On November 28, 1990, the district court entered its order granting defendants' motion for summary judgment. On that same date, the court entered its Findings of Fact and Conclusions of Law and Judgment as to plaintiff's Title VII claim of a discriminatory failure to promote. The court ruled that plaintiff failed to establish a prima facie case of Title VII gender discrimination and that defendants presented legitimate, non-discriminatory reasons for plaintiff's denial of promotion.
Plaintiff reasserts her claims on appeal and further argues that the district court abused its discretion in denying her motion to take deposition and her motion to disqualify District Court Judge Graham.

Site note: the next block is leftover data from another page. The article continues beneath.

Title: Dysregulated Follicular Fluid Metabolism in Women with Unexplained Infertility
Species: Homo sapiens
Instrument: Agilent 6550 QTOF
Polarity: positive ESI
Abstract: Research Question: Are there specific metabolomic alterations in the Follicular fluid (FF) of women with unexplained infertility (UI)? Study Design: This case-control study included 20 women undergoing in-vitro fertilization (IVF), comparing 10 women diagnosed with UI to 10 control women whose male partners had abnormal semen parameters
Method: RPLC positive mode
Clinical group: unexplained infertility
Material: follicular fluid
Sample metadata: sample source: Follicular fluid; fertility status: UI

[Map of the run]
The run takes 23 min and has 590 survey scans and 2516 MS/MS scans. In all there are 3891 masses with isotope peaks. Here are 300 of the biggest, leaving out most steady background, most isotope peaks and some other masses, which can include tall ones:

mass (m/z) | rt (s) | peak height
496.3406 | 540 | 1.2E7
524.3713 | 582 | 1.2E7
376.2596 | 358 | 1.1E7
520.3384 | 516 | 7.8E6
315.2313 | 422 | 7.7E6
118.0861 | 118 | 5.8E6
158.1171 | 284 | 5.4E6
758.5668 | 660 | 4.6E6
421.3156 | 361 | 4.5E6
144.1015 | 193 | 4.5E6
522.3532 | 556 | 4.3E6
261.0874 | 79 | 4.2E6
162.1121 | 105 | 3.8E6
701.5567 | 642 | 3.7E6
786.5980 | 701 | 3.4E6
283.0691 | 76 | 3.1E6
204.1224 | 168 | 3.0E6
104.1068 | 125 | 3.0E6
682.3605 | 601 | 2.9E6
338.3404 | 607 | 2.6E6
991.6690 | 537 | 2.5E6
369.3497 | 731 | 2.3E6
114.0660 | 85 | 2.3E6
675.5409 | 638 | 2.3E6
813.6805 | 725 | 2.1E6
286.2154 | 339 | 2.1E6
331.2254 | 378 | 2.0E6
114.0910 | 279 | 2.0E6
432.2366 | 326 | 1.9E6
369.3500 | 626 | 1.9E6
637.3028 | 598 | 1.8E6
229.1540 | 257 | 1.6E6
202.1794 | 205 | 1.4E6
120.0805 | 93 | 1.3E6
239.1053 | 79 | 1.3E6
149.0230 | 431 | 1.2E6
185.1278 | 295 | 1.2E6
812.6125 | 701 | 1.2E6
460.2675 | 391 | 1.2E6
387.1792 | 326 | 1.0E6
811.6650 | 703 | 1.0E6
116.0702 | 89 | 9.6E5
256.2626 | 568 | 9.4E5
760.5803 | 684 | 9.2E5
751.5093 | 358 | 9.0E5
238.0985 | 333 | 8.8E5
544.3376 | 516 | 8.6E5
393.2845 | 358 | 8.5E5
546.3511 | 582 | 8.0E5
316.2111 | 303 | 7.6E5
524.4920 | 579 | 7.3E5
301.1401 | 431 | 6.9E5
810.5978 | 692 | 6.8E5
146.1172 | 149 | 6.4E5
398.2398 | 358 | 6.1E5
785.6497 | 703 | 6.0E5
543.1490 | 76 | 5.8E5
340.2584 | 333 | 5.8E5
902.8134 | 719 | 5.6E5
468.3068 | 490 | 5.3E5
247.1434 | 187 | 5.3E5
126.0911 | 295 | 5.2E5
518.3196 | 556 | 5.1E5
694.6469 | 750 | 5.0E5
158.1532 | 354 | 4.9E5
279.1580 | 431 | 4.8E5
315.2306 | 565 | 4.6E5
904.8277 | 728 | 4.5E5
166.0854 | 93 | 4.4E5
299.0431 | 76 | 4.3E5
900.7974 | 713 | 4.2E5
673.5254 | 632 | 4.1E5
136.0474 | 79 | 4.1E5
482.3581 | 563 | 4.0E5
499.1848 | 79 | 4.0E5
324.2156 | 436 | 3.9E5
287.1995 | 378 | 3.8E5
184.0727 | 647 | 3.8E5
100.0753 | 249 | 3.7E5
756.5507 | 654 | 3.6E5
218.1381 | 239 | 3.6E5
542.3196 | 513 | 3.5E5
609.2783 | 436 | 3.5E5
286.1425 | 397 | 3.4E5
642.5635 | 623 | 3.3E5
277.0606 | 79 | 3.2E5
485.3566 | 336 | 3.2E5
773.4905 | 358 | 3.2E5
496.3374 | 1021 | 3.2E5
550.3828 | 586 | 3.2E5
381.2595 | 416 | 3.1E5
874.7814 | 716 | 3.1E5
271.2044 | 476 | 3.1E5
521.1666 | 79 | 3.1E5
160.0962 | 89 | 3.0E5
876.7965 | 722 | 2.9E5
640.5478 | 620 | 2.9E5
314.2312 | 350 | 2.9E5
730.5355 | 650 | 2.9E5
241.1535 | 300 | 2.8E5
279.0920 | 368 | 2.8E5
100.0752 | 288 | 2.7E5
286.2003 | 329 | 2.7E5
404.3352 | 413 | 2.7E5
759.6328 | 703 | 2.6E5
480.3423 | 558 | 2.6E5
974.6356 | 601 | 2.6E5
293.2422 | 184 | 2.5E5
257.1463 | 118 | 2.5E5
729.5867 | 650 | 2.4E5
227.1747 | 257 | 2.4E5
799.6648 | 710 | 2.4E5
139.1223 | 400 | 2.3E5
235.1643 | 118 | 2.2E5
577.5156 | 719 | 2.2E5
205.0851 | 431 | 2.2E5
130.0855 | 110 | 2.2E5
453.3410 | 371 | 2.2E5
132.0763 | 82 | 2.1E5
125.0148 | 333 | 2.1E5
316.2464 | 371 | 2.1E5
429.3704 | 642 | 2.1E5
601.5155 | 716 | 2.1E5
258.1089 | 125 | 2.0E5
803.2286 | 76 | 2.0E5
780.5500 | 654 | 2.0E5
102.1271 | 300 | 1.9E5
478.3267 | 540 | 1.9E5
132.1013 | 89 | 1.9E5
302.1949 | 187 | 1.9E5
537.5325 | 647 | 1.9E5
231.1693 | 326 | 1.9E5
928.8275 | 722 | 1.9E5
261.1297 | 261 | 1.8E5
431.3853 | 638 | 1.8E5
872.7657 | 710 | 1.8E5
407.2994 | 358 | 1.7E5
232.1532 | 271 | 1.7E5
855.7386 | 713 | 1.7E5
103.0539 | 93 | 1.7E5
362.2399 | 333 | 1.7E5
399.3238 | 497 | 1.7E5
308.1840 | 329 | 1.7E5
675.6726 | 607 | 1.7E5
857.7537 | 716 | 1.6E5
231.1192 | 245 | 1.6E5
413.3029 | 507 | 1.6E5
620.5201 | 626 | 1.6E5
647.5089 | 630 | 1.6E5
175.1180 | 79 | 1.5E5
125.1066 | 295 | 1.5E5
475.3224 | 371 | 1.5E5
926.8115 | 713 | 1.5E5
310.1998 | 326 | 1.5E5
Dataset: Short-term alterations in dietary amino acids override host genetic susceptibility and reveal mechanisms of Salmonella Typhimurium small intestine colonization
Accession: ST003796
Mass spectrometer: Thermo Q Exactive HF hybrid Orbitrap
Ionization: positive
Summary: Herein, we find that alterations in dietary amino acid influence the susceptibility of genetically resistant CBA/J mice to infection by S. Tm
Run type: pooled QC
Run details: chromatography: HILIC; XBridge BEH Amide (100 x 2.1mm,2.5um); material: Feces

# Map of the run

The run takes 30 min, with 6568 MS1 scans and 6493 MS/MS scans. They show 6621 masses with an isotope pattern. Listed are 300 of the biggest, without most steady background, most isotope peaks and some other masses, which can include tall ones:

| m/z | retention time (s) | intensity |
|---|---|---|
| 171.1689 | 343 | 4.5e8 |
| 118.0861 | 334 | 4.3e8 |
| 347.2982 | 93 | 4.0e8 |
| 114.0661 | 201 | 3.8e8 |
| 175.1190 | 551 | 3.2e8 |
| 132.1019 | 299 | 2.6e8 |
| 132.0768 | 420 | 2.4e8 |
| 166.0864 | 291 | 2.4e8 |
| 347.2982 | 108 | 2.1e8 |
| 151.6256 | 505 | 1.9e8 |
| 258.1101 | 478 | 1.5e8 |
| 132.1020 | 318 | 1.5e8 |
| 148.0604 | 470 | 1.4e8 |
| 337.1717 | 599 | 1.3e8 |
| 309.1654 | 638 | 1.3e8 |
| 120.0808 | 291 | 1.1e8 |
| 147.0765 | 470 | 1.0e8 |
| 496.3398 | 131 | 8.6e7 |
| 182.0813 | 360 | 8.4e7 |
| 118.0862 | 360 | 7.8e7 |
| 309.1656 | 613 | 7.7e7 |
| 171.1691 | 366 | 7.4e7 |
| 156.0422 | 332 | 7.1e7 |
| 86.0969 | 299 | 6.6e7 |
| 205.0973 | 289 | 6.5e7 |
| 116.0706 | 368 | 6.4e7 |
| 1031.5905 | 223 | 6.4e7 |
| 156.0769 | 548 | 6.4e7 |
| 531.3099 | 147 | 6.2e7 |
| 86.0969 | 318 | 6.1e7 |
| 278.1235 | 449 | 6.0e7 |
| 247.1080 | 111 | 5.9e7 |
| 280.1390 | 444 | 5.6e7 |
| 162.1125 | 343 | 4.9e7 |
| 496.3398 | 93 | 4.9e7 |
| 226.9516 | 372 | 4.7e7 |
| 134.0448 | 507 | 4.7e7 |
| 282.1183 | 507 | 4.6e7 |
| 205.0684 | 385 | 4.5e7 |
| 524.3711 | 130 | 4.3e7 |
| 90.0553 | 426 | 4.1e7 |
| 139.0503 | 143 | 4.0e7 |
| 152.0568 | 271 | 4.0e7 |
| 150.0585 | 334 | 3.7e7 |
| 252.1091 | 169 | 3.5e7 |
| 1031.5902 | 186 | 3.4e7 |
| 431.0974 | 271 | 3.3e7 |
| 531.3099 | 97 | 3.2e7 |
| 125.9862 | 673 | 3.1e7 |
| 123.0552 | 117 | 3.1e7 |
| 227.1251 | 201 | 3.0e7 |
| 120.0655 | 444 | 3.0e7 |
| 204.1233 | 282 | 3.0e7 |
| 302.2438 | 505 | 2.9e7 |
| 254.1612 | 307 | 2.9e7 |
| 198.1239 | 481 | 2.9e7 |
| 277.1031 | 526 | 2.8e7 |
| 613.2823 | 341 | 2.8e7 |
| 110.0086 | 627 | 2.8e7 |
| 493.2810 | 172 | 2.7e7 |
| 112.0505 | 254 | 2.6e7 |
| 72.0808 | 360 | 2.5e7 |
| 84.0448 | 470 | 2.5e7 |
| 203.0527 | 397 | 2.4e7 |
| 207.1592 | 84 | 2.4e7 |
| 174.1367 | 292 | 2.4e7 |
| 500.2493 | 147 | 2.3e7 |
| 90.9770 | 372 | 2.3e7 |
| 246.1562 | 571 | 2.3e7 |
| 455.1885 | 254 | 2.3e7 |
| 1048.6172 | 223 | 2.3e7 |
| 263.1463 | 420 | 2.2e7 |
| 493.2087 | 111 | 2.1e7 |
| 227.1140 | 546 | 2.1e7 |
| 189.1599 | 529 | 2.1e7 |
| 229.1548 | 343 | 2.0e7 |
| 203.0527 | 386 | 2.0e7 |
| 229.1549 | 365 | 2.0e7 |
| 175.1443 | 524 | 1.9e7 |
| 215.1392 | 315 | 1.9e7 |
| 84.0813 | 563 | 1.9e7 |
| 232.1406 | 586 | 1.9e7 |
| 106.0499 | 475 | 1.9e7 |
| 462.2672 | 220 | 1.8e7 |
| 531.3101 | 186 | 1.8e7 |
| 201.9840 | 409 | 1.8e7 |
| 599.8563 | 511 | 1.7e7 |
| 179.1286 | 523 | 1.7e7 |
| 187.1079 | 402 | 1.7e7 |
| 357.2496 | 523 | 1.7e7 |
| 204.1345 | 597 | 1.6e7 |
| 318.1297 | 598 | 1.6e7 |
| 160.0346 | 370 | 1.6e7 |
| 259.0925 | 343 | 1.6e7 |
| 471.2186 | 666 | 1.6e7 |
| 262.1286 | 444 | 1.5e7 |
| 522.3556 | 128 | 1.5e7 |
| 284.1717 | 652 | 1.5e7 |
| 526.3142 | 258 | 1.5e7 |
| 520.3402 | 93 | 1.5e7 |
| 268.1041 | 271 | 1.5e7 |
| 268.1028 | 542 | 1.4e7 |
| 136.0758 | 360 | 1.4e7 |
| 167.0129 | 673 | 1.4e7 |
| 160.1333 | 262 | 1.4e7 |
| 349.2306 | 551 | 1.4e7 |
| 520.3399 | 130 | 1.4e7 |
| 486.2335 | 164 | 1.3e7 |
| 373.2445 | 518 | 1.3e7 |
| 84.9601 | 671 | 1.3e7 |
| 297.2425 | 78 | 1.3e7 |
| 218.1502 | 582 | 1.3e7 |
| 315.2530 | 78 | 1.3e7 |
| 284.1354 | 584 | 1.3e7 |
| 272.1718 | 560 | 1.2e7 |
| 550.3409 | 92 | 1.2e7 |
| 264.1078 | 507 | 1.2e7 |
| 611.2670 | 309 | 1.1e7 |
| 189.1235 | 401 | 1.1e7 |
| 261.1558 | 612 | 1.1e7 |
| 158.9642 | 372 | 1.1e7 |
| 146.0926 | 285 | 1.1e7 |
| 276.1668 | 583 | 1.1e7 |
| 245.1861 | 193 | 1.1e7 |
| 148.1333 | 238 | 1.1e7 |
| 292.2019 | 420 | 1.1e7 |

It was not a clear abuse of discretion for the district court to disallow the depositions of the three OSU employees, scheduled by plaintiff to commence approximately one month before trial and after the close of a revised discovery deadline. The district court acted well within its discretion in denying plaintiff's motion to take deposition. See City of Mount Clemens v. United States Envtl. Protection Agency, 917 F.2d 908, 914 (6th Cir. 1990) (citing Chrysler Corp. v. Fedders Corp., 643 F.2d 1229, 1240 (6th Cir.), cert. denied, 454 U.S. 893 (1981)).